A robust defence of development assistance is needed. I intend this post to be the first of a number in 2017, arguing for Britain and other developed countries to spend at least the 0.7% of GDP, which has been internationally agreed upon, on development assistance. (Britain is currently one of only six countries to do so, alongside the Netherlands Denmark, Luxembourg, Norway and Sweden).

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Moral Progress – An Illusion?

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In the face of an increase in shootings and terrorist attacks, Erdogan’s “cleansing” operations, the Brexit, an on-going refugee crisis and numerous other worrying developments, a post about moral progress might seem entirely out of place. Who would believe that there could be anything like that? Isn’t it obvious that human beings are unable to learn from history, that every hope that the world could become more just and peaceful in the long run is in vain? Don’t the recent developments show clearly that multiculturalism cannot work, that real integration is an illusion, that religious dogmas are stronger than arguments and that humans are unable to change their behaviour so as to stop global warming? Despite all reasons for being sceptical, some philosophers still firmly believe in the possibility for us humans to progress morally. In this post, I argue that we ought not to give up our hopes for a more humane, just and peaceful world, and explore ways in which moral progress could be achieved.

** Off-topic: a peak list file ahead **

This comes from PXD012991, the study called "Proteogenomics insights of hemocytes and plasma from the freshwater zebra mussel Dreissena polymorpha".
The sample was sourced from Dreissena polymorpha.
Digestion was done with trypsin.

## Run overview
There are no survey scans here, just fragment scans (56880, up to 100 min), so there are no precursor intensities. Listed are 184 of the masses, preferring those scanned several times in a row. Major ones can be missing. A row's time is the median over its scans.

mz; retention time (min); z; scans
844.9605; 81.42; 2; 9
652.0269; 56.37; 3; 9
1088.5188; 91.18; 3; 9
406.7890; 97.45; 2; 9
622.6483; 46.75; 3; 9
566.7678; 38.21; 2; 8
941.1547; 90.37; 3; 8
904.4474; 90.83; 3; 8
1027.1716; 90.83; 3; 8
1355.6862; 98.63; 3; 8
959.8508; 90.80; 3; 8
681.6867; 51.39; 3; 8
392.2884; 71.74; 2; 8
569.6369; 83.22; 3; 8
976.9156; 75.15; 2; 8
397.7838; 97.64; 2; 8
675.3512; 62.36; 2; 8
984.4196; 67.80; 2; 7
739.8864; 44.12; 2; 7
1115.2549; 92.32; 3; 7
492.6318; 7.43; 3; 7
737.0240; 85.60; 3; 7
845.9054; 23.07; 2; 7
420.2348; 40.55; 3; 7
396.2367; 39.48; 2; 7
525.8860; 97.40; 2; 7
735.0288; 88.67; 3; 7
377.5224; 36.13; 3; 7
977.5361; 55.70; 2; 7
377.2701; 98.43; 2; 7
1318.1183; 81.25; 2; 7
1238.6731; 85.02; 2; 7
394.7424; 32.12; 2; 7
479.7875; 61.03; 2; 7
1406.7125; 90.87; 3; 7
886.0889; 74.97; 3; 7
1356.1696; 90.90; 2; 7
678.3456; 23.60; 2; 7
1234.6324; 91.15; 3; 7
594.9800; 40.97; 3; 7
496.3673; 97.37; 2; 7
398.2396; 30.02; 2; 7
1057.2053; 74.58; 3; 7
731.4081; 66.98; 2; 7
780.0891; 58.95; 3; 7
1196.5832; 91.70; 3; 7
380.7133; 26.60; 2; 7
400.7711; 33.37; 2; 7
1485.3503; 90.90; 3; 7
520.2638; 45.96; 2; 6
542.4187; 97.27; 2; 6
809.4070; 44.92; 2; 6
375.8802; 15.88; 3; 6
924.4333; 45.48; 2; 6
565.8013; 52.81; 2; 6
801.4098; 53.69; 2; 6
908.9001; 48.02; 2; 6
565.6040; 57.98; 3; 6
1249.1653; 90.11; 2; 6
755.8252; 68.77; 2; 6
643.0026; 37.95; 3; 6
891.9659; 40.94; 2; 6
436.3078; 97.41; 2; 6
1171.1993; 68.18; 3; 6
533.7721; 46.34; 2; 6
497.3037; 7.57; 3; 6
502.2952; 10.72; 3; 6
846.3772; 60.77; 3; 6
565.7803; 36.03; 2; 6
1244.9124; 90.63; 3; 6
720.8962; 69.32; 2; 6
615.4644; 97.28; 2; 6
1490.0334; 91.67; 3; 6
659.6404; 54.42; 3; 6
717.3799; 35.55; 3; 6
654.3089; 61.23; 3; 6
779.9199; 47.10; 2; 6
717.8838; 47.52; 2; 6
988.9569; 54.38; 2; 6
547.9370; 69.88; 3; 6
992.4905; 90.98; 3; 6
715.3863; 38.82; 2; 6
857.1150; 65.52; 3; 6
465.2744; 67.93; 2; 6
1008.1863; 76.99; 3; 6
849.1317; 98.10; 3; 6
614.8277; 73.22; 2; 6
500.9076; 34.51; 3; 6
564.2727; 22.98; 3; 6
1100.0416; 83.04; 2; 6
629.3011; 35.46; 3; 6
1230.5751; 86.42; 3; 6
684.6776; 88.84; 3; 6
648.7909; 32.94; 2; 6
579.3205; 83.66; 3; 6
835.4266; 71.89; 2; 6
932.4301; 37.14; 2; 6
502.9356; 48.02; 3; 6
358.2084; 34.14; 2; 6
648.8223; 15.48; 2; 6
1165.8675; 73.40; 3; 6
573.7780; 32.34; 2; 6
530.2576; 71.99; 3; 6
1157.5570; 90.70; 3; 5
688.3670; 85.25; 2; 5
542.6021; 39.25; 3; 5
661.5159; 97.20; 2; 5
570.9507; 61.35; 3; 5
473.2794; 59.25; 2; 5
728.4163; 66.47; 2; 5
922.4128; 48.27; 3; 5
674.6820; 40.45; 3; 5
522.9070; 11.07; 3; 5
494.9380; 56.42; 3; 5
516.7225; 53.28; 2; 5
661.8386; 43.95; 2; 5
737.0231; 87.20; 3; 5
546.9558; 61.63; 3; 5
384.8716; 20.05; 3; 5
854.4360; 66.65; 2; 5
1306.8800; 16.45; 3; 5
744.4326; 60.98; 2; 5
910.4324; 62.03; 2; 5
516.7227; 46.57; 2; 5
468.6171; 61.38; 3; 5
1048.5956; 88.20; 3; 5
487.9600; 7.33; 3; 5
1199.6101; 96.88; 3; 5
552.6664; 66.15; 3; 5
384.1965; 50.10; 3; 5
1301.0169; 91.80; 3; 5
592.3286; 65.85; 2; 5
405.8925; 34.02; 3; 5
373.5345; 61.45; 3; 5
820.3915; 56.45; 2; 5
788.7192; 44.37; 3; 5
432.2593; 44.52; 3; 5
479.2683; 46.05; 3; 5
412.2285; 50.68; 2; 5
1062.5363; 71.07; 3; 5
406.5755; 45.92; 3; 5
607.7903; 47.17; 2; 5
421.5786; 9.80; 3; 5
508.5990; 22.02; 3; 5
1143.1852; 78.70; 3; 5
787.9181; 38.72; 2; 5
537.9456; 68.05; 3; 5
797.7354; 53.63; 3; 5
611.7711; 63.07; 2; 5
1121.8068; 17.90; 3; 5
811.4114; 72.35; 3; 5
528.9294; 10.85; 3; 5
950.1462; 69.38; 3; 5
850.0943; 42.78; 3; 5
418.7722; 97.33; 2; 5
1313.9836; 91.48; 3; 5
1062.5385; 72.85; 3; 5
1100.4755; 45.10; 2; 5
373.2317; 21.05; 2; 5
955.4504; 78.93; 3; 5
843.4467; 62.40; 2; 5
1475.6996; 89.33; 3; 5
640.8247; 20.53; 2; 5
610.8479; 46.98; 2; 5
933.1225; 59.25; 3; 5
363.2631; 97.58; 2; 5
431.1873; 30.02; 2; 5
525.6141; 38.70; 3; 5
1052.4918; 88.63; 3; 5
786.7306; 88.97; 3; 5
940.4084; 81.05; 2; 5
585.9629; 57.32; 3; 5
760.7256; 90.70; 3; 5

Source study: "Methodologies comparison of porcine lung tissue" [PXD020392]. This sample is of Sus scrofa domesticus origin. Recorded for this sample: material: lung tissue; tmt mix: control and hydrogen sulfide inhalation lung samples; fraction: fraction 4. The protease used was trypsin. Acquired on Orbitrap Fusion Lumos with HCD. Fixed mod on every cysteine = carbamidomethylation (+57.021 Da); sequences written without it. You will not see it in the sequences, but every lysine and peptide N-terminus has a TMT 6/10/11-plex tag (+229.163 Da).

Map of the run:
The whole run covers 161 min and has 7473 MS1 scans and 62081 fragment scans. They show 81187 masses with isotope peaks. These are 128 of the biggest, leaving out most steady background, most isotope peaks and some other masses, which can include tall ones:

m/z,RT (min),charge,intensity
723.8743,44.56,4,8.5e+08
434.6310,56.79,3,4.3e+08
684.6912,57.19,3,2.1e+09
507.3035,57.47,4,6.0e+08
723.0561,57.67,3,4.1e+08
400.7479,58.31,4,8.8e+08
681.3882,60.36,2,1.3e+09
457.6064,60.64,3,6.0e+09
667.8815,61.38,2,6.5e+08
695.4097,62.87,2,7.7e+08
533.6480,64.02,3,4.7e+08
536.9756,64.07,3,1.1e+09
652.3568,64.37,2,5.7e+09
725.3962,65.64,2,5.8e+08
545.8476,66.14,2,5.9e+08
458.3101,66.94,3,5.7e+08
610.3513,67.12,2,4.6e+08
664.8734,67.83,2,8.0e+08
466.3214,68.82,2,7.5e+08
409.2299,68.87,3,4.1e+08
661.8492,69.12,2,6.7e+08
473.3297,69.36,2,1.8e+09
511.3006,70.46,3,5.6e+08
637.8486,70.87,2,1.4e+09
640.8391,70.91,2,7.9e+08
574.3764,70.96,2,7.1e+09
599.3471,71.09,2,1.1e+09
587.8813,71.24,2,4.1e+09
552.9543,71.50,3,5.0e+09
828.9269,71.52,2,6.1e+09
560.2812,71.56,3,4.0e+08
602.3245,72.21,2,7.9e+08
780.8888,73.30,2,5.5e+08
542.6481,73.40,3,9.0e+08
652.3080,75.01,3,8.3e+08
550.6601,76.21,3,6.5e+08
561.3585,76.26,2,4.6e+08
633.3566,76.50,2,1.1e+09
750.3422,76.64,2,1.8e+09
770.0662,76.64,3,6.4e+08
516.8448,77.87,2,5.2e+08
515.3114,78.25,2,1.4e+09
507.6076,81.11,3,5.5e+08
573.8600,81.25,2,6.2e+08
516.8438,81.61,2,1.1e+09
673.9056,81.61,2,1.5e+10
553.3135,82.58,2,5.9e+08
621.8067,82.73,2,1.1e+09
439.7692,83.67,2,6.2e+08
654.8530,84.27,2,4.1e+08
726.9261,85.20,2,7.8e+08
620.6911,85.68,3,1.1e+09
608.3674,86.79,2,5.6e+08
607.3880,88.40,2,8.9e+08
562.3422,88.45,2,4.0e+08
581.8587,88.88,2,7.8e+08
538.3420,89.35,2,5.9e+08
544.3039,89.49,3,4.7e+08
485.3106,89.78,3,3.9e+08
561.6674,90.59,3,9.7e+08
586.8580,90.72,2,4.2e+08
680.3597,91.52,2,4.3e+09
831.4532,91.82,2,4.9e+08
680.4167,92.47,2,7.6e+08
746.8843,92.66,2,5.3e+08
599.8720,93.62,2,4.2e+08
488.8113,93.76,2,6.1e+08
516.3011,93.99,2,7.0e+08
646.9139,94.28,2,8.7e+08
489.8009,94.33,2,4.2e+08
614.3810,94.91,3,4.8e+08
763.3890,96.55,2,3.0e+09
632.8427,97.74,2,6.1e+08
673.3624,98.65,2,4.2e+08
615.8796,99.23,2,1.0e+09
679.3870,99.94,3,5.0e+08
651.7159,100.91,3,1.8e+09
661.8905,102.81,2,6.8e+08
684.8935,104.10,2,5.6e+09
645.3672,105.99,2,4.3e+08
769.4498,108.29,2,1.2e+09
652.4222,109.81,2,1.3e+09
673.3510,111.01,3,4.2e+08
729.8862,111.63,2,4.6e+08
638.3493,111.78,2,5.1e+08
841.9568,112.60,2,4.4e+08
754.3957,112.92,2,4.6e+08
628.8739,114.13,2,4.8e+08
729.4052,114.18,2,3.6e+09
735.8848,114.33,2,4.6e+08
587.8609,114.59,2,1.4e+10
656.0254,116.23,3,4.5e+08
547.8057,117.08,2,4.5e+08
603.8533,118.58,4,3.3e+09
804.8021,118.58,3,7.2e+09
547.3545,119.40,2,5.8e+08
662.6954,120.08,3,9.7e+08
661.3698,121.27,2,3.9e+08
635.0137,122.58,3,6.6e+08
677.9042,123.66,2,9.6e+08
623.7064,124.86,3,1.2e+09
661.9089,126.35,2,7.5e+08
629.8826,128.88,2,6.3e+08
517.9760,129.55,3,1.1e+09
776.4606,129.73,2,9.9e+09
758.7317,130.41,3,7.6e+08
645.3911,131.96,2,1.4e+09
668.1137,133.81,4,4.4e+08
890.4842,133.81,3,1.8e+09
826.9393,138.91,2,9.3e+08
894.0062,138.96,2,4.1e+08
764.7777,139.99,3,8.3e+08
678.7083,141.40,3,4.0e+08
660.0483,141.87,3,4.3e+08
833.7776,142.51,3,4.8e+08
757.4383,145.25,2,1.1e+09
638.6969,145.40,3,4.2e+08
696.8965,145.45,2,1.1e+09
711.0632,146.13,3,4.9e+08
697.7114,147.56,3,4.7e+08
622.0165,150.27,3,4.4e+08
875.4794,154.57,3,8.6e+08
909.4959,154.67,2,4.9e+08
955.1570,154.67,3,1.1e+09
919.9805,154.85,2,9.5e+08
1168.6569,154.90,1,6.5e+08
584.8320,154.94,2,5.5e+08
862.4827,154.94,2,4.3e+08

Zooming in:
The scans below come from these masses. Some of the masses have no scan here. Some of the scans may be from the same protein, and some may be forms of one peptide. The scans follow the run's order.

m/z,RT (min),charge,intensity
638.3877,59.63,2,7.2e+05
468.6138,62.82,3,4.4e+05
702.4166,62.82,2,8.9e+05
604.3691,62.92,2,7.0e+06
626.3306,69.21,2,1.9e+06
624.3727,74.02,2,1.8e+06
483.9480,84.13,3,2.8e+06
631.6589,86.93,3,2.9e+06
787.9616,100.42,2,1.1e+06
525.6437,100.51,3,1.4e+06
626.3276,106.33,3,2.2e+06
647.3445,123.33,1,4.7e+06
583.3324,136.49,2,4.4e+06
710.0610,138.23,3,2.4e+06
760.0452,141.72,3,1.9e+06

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On what we should get out of work (other than money!)

bruegel_peasants

Remember what good things you hoped awaited you within a future job when you were very young and still preparing for one. And have you ever been unemployed long-term, worried that you’d not find work in the near future? Remember why this was distressing (if it was). Here I’ll talk about the things we can, and should, get out of work – and argue that these goods are so important that we ought to reorganise employment.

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More thoughts on the £35,000 threshold – a response to Jesper Pedersen

The UK government has recently announced that it is raising the income threshold for non-EU citizens who wish to immigrate to the UK from £20,800 to £35,000. This threshold will apply not just to new immigrants, but also to those who have lived in the UK already for more than five years. It is the contention of this post that this new £35,000 threshold is not just unwise or poorly thought out, but also unjust.

Jesper Pedersen considers this issue with admirable even-handedness, but what if, rather than doing anything akin to sitting on this particular fence, we wanted to vault right over it, and claim – as I do here – that the policy is unjust? What support for making this statement could we muster?